The new Gramby Street School will be a two- or three-level facility to house up to 500 students. Hatten stressed that demolition will not begin on the former middle school site until the district is certain that the Doe Run timeline can be met. Current estimates place completion of the Gramby Street School in 2018.

Both buildings are being designed as “green buildings” and will be eligible for LEED (Leadership in Energy and Environmental Design) certification. The buildings will incorporate energy efficient and green building techniques including the use of natural daylighting.

A portion of the Doe Run roof will be a “green” roof that will be covered with vegetation.

“The new Doe Run will be something the community can be proud of,” Hatten said.

The need to raze Doe Run also forced the district to go back to the drawing board on finances. Prior to October, Howett said that the projected cost for all three projects was about $37 million.

With the decision to raze Doe Run, cost for all three projects is estimated at $46.453 million; that figure includes ACE (Alternative and Clean Energy Program) grants of up to $2 million for each school for its green features. However, Howett said that the $2.6 million cost of the administration office will be paid from the district’s reserves, a move that was being considered even before the need to raze and rebuild Doe Run.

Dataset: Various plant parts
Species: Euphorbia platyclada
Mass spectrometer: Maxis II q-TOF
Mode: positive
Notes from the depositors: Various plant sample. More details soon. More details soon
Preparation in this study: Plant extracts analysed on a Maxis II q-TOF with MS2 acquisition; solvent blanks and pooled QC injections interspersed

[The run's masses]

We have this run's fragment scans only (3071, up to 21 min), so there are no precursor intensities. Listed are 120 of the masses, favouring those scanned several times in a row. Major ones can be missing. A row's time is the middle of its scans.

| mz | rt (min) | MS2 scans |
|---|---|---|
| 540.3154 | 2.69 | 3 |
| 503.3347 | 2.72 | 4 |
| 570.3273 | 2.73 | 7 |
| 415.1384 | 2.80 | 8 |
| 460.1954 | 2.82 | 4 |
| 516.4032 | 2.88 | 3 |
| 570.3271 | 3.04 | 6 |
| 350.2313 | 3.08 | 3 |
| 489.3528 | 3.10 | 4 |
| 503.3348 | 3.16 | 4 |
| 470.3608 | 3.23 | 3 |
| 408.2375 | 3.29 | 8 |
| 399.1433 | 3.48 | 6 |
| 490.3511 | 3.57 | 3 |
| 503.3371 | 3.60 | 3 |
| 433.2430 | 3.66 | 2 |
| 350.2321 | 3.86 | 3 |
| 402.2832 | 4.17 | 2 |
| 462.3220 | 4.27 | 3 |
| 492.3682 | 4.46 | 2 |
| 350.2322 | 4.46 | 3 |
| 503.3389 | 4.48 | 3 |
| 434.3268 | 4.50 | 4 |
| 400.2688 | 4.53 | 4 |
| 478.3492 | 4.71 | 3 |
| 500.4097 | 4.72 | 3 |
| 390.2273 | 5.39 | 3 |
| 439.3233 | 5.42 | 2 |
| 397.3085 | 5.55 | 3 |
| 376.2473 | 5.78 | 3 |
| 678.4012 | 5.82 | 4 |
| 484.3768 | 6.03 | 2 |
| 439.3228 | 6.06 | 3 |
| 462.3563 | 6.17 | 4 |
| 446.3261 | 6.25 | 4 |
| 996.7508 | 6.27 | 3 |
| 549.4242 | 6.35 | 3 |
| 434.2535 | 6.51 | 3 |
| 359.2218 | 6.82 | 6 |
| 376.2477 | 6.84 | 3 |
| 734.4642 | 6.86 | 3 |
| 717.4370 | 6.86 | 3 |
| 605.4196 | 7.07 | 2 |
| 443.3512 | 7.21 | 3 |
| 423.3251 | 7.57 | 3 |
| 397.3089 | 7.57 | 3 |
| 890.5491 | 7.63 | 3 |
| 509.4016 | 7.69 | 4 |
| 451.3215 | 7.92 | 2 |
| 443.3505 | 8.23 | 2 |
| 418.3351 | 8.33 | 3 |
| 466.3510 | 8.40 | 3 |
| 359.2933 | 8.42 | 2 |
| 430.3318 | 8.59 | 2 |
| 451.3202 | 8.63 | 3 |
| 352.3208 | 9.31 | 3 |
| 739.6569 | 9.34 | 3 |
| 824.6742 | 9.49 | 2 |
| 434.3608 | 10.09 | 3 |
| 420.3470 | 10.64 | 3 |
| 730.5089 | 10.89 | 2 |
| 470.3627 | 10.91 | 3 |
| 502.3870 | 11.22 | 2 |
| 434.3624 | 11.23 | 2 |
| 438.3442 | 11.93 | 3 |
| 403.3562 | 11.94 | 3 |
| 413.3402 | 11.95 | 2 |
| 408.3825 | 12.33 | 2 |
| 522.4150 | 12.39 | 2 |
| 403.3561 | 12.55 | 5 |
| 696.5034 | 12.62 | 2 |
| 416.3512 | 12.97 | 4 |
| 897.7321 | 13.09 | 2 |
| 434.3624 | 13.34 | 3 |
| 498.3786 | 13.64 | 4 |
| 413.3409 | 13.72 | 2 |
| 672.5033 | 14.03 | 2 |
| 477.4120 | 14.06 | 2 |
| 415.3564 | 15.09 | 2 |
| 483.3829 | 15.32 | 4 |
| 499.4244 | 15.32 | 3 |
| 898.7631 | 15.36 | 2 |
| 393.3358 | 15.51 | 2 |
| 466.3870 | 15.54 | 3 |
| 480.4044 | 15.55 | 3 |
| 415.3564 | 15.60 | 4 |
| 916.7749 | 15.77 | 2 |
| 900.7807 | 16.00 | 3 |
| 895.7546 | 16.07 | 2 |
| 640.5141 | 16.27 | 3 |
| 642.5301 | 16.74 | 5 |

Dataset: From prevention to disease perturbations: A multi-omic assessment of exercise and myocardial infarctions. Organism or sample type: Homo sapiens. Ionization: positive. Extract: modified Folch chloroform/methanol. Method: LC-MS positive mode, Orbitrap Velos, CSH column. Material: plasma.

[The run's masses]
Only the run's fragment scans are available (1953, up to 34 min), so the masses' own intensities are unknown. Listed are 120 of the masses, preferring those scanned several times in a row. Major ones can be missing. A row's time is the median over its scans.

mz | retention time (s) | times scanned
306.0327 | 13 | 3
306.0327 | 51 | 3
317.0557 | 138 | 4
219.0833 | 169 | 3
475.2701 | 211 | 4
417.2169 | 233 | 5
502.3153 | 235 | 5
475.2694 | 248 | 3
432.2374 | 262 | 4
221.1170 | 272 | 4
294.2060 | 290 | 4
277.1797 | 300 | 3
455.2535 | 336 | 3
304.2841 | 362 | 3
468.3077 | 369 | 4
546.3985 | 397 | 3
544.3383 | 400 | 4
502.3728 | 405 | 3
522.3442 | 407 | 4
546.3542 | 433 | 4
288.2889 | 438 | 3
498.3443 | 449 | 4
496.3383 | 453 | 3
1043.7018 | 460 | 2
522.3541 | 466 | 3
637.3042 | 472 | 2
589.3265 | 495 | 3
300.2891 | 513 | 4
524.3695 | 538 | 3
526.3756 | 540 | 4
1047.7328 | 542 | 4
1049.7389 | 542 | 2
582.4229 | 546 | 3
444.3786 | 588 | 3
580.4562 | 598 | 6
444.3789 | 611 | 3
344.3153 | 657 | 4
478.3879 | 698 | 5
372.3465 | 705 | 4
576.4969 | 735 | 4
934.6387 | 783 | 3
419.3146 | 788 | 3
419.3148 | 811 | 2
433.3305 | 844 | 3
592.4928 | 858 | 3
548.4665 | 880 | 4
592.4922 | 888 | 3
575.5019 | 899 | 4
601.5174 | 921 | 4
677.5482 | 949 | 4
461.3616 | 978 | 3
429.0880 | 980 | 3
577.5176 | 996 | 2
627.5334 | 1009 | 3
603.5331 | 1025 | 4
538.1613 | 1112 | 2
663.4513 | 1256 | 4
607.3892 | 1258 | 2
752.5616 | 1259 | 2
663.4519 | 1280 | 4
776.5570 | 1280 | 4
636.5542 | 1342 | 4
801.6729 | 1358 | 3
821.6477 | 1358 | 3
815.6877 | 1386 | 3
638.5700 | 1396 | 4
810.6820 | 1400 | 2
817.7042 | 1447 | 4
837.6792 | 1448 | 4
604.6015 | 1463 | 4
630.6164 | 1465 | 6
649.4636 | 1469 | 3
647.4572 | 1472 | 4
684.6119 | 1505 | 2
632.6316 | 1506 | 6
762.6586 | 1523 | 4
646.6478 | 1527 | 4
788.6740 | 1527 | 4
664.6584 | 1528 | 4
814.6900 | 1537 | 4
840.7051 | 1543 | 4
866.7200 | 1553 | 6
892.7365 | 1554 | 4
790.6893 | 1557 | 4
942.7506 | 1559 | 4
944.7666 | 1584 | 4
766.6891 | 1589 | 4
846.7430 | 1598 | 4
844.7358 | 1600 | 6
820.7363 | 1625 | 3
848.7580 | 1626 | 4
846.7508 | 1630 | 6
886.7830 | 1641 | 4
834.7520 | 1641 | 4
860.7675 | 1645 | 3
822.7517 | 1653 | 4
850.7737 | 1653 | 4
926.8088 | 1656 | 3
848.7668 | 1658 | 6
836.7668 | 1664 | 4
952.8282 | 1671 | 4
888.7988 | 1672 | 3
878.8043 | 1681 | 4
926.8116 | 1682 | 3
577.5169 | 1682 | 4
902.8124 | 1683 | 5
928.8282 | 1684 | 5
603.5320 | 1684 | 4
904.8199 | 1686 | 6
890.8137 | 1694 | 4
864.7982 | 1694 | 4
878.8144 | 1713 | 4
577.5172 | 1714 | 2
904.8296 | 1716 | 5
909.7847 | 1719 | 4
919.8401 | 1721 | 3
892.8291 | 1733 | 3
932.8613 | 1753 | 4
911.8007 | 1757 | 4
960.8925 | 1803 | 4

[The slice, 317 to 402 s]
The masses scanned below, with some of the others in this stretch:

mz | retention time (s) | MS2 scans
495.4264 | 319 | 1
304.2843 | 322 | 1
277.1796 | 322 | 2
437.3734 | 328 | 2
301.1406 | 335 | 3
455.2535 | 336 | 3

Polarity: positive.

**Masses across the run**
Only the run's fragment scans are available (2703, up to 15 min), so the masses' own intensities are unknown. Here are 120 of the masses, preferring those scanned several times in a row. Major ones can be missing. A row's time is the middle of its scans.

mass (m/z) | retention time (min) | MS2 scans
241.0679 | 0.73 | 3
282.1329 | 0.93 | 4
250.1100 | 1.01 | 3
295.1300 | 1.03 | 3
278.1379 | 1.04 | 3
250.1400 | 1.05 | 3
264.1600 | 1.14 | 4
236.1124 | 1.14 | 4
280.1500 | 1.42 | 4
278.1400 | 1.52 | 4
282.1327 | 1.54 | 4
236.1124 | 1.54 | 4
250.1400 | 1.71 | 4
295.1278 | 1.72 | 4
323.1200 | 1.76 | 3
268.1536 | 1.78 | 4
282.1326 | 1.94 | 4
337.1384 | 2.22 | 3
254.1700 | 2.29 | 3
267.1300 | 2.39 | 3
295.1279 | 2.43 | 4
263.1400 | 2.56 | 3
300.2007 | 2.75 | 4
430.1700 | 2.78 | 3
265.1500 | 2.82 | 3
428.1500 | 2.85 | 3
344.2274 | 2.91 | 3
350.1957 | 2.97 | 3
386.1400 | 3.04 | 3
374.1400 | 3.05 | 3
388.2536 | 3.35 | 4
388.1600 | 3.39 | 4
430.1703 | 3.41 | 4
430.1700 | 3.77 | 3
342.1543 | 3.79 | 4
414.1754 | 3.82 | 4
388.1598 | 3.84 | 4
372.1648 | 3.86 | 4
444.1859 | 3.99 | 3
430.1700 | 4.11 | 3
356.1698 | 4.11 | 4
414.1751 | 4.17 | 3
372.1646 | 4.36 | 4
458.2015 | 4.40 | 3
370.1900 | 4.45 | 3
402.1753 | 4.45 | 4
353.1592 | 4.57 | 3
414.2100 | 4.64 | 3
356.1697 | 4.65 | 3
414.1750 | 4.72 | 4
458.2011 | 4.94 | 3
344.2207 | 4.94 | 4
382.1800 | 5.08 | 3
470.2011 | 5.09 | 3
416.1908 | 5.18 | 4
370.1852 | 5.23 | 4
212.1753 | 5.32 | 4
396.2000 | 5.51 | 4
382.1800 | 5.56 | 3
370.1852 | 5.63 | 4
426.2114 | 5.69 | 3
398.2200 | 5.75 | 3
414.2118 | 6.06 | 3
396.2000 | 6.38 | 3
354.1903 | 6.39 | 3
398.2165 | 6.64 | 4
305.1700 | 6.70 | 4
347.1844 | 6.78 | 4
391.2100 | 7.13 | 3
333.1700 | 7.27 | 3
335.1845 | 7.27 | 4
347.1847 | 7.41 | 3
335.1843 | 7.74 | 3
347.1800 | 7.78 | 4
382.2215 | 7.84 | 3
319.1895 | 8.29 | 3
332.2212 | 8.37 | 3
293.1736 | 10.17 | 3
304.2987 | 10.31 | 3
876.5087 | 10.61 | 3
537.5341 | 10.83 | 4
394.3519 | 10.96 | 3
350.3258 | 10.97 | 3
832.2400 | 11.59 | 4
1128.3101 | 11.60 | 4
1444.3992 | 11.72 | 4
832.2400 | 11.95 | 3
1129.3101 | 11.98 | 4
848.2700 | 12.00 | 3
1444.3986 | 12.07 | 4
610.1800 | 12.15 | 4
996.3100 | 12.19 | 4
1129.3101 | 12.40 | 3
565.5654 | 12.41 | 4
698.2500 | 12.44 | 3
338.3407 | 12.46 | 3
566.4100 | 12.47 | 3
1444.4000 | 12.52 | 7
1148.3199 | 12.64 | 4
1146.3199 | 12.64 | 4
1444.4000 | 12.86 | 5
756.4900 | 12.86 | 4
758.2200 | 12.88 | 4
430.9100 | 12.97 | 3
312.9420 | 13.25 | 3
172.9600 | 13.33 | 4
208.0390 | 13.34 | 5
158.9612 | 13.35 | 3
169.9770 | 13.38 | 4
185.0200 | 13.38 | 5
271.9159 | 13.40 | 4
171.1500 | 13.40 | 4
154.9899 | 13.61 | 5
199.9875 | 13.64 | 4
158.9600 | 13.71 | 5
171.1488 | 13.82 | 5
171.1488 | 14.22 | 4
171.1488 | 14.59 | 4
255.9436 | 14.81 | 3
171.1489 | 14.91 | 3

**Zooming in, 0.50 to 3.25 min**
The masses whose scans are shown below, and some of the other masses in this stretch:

According to Howett, the projects as originally planned would have had a negligible impact on taxpayers when the operational savings is factored in.

Since the cost has increased, the new plan will have “a bit more” of an impact, even with the operational savings factored in.

“We’re currently working with our bond advisors on financing options,” he said. “There’s no denying that the cost has risen significantly, but with well-structured financing it will still have a minimal impact on taxpayers. We won’t know the final numbers until we receive bids for the schools,” he stressed.

Information about the building projects is posted on the district’s website: mcsd-dnn.mcbarons.manheimcentral.org.